Muriel has missed only one Gathering since its inception – last year’s when she was at a Slack Key festival in Hawaii. She’s been featured a couple of times, with the latest turn a workshop on the whys and wherefores of playing and composing for 3 different harp guitars: nylon-string, steel-string, and super-trebles.
The nylon-string is of course her original Mike Doolin “harp requinto,” tuned a third higher. She now has a special set of GHS nylon basses made for this instrument and has made some sets available through Harp Guitar Music (which I’ll post shortly).
Her original harp guitar was a steel-string (as her initial introduction to the instrument was Michael Hedges) made by Del Langejans. She had to retire it due to its size. After borrowing a modern steel-string HG from Benoit while on tour in Europe with Tierra Negra, she decided that the steel-string was a better contrast with the two nylon 6-strings played by the duo, so upon returning to Nashville, she commissioned local luthier David Taylor to build her a small steel-string. David didn’t make it to the Gathering, but I hear he is building a second one of these. I can tell you that I agree with Muriel that David is one of the best-kept secrets in modern lutherie – his guitars sound fantastic, and he doesn’t yet know how good he is.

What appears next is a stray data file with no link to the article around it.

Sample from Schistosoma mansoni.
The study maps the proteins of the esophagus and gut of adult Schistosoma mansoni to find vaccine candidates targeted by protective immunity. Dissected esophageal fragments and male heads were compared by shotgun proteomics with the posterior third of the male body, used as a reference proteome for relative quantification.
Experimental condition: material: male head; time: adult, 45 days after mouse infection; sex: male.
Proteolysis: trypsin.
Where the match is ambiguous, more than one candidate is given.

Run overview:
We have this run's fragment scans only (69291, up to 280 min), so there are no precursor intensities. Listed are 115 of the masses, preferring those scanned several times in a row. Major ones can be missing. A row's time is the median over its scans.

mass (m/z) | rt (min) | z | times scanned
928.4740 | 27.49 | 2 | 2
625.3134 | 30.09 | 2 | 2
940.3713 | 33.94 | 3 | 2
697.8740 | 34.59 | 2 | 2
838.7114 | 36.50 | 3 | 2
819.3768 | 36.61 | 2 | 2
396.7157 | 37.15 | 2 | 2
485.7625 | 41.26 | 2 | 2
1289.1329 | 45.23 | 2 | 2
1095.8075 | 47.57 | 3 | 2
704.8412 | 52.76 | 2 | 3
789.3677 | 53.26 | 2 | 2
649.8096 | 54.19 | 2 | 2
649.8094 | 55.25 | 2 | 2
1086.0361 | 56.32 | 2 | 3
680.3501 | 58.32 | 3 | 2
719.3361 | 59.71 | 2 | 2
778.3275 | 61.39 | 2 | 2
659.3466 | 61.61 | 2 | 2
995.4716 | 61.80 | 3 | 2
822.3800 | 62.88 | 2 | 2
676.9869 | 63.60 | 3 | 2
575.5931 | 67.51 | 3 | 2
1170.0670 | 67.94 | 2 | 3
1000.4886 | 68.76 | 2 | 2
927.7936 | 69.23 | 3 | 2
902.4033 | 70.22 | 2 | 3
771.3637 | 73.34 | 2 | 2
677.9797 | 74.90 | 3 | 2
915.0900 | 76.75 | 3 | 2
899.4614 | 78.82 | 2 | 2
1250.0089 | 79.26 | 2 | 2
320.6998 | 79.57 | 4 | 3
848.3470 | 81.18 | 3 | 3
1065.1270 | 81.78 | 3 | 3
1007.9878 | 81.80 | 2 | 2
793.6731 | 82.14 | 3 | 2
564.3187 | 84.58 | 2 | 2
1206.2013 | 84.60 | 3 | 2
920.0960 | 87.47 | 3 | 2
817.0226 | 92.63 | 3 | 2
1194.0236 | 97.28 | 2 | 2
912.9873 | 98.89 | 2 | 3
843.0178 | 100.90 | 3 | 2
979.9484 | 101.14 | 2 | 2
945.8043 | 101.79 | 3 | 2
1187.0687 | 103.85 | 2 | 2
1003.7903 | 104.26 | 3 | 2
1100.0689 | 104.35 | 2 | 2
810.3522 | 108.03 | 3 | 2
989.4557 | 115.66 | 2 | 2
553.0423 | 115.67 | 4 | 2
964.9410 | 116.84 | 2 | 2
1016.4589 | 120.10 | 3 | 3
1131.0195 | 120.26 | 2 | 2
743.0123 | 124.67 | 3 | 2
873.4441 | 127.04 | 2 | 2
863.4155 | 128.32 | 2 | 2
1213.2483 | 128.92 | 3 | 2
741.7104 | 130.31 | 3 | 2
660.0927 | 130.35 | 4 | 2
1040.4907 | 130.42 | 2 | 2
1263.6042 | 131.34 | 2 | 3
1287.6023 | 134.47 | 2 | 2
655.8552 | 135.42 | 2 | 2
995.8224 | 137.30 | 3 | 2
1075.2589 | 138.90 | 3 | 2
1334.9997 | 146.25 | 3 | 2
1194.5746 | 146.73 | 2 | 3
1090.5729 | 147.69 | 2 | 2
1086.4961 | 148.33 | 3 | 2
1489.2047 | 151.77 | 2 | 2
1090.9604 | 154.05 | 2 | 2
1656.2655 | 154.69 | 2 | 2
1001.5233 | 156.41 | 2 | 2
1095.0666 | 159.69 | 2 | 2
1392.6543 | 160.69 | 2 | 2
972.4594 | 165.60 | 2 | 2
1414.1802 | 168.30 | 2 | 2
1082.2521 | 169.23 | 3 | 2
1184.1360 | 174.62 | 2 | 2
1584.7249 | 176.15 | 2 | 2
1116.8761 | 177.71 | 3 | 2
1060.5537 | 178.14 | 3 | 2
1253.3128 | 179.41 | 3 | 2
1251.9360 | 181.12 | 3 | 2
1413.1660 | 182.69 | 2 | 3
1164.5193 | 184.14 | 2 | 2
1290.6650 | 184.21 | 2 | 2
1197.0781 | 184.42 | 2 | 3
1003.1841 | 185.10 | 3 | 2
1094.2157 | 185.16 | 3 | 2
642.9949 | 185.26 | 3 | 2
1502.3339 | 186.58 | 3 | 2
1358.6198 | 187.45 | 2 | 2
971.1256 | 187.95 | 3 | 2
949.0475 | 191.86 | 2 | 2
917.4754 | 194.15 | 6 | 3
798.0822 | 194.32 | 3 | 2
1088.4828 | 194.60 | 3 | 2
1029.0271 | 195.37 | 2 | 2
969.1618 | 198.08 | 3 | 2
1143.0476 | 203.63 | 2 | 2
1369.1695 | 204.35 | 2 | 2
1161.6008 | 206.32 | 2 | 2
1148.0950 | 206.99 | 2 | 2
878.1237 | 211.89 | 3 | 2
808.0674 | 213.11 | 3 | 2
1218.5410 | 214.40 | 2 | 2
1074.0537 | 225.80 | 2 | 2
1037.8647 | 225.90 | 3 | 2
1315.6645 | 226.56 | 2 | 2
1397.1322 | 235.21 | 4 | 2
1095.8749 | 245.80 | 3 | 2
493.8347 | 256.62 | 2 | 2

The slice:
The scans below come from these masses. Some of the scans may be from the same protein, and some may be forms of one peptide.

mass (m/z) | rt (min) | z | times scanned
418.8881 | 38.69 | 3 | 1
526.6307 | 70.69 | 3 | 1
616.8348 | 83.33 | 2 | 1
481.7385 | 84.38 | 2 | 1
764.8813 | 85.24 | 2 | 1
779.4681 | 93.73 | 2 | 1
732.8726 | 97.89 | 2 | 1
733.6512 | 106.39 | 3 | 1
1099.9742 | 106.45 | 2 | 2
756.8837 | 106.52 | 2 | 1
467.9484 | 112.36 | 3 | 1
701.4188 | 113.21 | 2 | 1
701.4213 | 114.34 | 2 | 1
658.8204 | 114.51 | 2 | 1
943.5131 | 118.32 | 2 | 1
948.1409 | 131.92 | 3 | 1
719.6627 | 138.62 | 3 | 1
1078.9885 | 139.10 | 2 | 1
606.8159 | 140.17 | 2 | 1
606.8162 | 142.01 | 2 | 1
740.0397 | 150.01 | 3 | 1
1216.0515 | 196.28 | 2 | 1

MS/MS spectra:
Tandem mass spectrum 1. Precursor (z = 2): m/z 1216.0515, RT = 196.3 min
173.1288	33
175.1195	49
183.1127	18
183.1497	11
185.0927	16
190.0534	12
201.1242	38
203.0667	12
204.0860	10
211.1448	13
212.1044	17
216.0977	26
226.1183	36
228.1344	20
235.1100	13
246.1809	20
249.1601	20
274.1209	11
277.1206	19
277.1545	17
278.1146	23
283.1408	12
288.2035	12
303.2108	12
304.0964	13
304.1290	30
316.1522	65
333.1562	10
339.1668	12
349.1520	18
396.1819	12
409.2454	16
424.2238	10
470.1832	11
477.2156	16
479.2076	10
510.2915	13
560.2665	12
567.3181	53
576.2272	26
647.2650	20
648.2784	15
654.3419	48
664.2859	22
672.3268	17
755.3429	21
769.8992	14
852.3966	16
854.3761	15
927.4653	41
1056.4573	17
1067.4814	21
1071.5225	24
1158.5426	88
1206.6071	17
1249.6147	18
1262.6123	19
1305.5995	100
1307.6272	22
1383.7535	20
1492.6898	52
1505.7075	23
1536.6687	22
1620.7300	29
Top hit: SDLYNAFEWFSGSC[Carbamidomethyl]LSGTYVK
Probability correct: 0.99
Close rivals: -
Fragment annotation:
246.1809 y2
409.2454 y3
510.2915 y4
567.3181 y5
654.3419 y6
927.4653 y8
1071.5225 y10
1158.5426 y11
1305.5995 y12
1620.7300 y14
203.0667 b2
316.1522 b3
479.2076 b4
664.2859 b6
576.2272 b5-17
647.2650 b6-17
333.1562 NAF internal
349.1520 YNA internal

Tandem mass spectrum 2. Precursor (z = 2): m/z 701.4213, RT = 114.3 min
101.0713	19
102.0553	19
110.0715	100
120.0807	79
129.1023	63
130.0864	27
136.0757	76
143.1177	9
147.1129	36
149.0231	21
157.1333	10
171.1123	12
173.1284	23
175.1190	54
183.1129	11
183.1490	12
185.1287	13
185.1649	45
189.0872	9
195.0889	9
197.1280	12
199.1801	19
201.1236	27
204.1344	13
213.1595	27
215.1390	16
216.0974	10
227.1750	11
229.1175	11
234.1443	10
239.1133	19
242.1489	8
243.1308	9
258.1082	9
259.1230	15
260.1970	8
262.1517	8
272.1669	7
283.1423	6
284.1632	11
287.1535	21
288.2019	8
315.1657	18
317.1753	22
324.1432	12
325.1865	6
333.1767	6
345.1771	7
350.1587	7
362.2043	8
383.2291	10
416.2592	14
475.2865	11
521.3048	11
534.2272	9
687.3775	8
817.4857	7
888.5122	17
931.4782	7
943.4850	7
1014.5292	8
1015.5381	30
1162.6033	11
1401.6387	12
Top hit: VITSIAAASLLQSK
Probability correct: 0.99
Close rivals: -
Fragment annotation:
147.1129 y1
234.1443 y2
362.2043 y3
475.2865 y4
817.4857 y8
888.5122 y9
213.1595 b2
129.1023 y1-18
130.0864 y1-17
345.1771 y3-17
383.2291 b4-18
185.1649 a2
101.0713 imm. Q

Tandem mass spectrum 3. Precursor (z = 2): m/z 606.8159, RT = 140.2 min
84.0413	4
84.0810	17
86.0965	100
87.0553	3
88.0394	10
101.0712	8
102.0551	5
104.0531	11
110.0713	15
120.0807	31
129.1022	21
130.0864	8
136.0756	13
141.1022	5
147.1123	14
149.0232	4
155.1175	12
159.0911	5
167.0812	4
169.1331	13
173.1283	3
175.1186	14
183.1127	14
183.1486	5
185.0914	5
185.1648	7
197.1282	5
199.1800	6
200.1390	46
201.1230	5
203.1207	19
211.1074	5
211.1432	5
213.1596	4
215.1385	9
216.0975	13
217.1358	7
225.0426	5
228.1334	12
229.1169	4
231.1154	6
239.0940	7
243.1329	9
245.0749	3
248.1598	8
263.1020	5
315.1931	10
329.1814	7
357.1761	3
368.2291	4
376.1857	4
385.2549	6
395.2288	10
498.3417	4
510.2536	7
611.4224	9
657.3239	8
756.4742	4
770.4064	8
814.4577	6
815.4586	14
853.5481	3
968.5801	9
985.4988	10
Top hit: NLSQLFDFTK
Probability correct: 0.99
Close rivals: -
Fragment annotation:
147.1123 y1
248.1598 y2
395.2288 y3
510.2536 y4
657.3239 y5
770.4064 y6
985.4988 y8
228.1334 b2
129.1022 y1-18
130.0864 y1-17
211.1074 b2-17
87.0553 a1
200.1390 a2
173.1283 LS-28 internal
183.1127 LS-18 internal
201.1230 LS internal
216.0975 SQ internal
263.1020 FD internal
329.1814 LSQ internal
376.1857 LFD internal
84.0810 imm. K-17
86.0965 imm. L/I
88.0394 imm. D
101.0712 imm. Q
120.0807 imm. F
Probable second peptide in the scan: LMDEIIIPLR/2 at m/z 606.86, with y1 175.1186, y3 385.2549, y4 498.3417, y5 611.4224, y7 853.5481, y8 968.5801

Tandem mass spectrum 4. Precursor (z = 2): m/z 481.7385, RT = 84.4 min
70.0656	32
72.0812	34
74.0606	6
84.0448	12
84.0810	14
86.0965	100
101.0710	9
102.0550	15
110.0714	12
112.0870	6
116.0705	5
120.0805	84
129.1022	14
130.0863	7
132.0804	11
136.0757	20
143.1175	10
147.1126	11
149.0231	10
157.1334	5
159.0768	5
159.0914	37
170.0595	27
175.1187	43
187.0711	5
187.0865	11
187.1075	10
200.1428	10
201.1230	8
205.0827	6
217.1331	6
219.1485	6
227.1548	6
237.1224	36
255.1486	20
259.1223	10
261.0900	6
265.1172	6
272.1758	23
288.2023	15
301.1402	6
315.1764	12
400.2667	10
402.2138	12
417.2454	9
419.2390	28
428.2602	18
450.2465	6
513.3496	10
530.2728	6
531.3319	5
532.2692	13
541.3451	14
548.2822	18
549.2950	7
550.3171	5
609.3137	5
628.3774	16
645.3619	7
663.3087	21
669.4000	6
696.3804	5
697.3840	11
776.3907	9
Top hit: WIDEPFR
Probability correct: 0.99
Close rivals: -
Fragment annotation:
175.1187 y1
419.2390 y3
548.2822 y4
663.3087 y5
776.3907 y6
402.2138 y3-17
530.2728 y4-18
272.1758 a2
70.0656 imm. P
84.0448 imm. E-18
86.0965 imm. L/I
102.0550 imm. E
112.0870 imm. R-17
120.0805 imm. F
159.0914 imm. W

Muriel’s latest is another Doolin nylon-string, but with an additional 8 super-trebles. I think we all know where she got that idea … and by coincidence, the new Muriel Anderson / John Doan Harp Guitar Duos CD arrived the day before the Gathering (though she doesn’t play the new Doolin on it, leaving [for now] the treble duties to John). She played a bit of 2 brand new arrangements on the new instrument that I am pleased (and honored) to say that I “commissioned” (i.e.: suggested by way of a challenge, or even a dare, if you like!). If all goes well (and so far, the works-in-progress are amazing), these are destined for the next 2 HGM compilations scheduled (and half-completed) for next year.
Muriel even had a fourth harp guitar – a terz-tuned, short-scale harp guitar Mike Brittain built with her in mind.
We (Brad, Frank & I) had a list of topics and questions we had prepared to ask Muriel during her segment. She cracked up reading the first one on the list, which read “Gregg says he feels threatened now that you’re becoming a harp guitar collector…what’s the deal?”
I was joking of course (no, we didn’t use that one), but seriously – the question will one day need to be asked!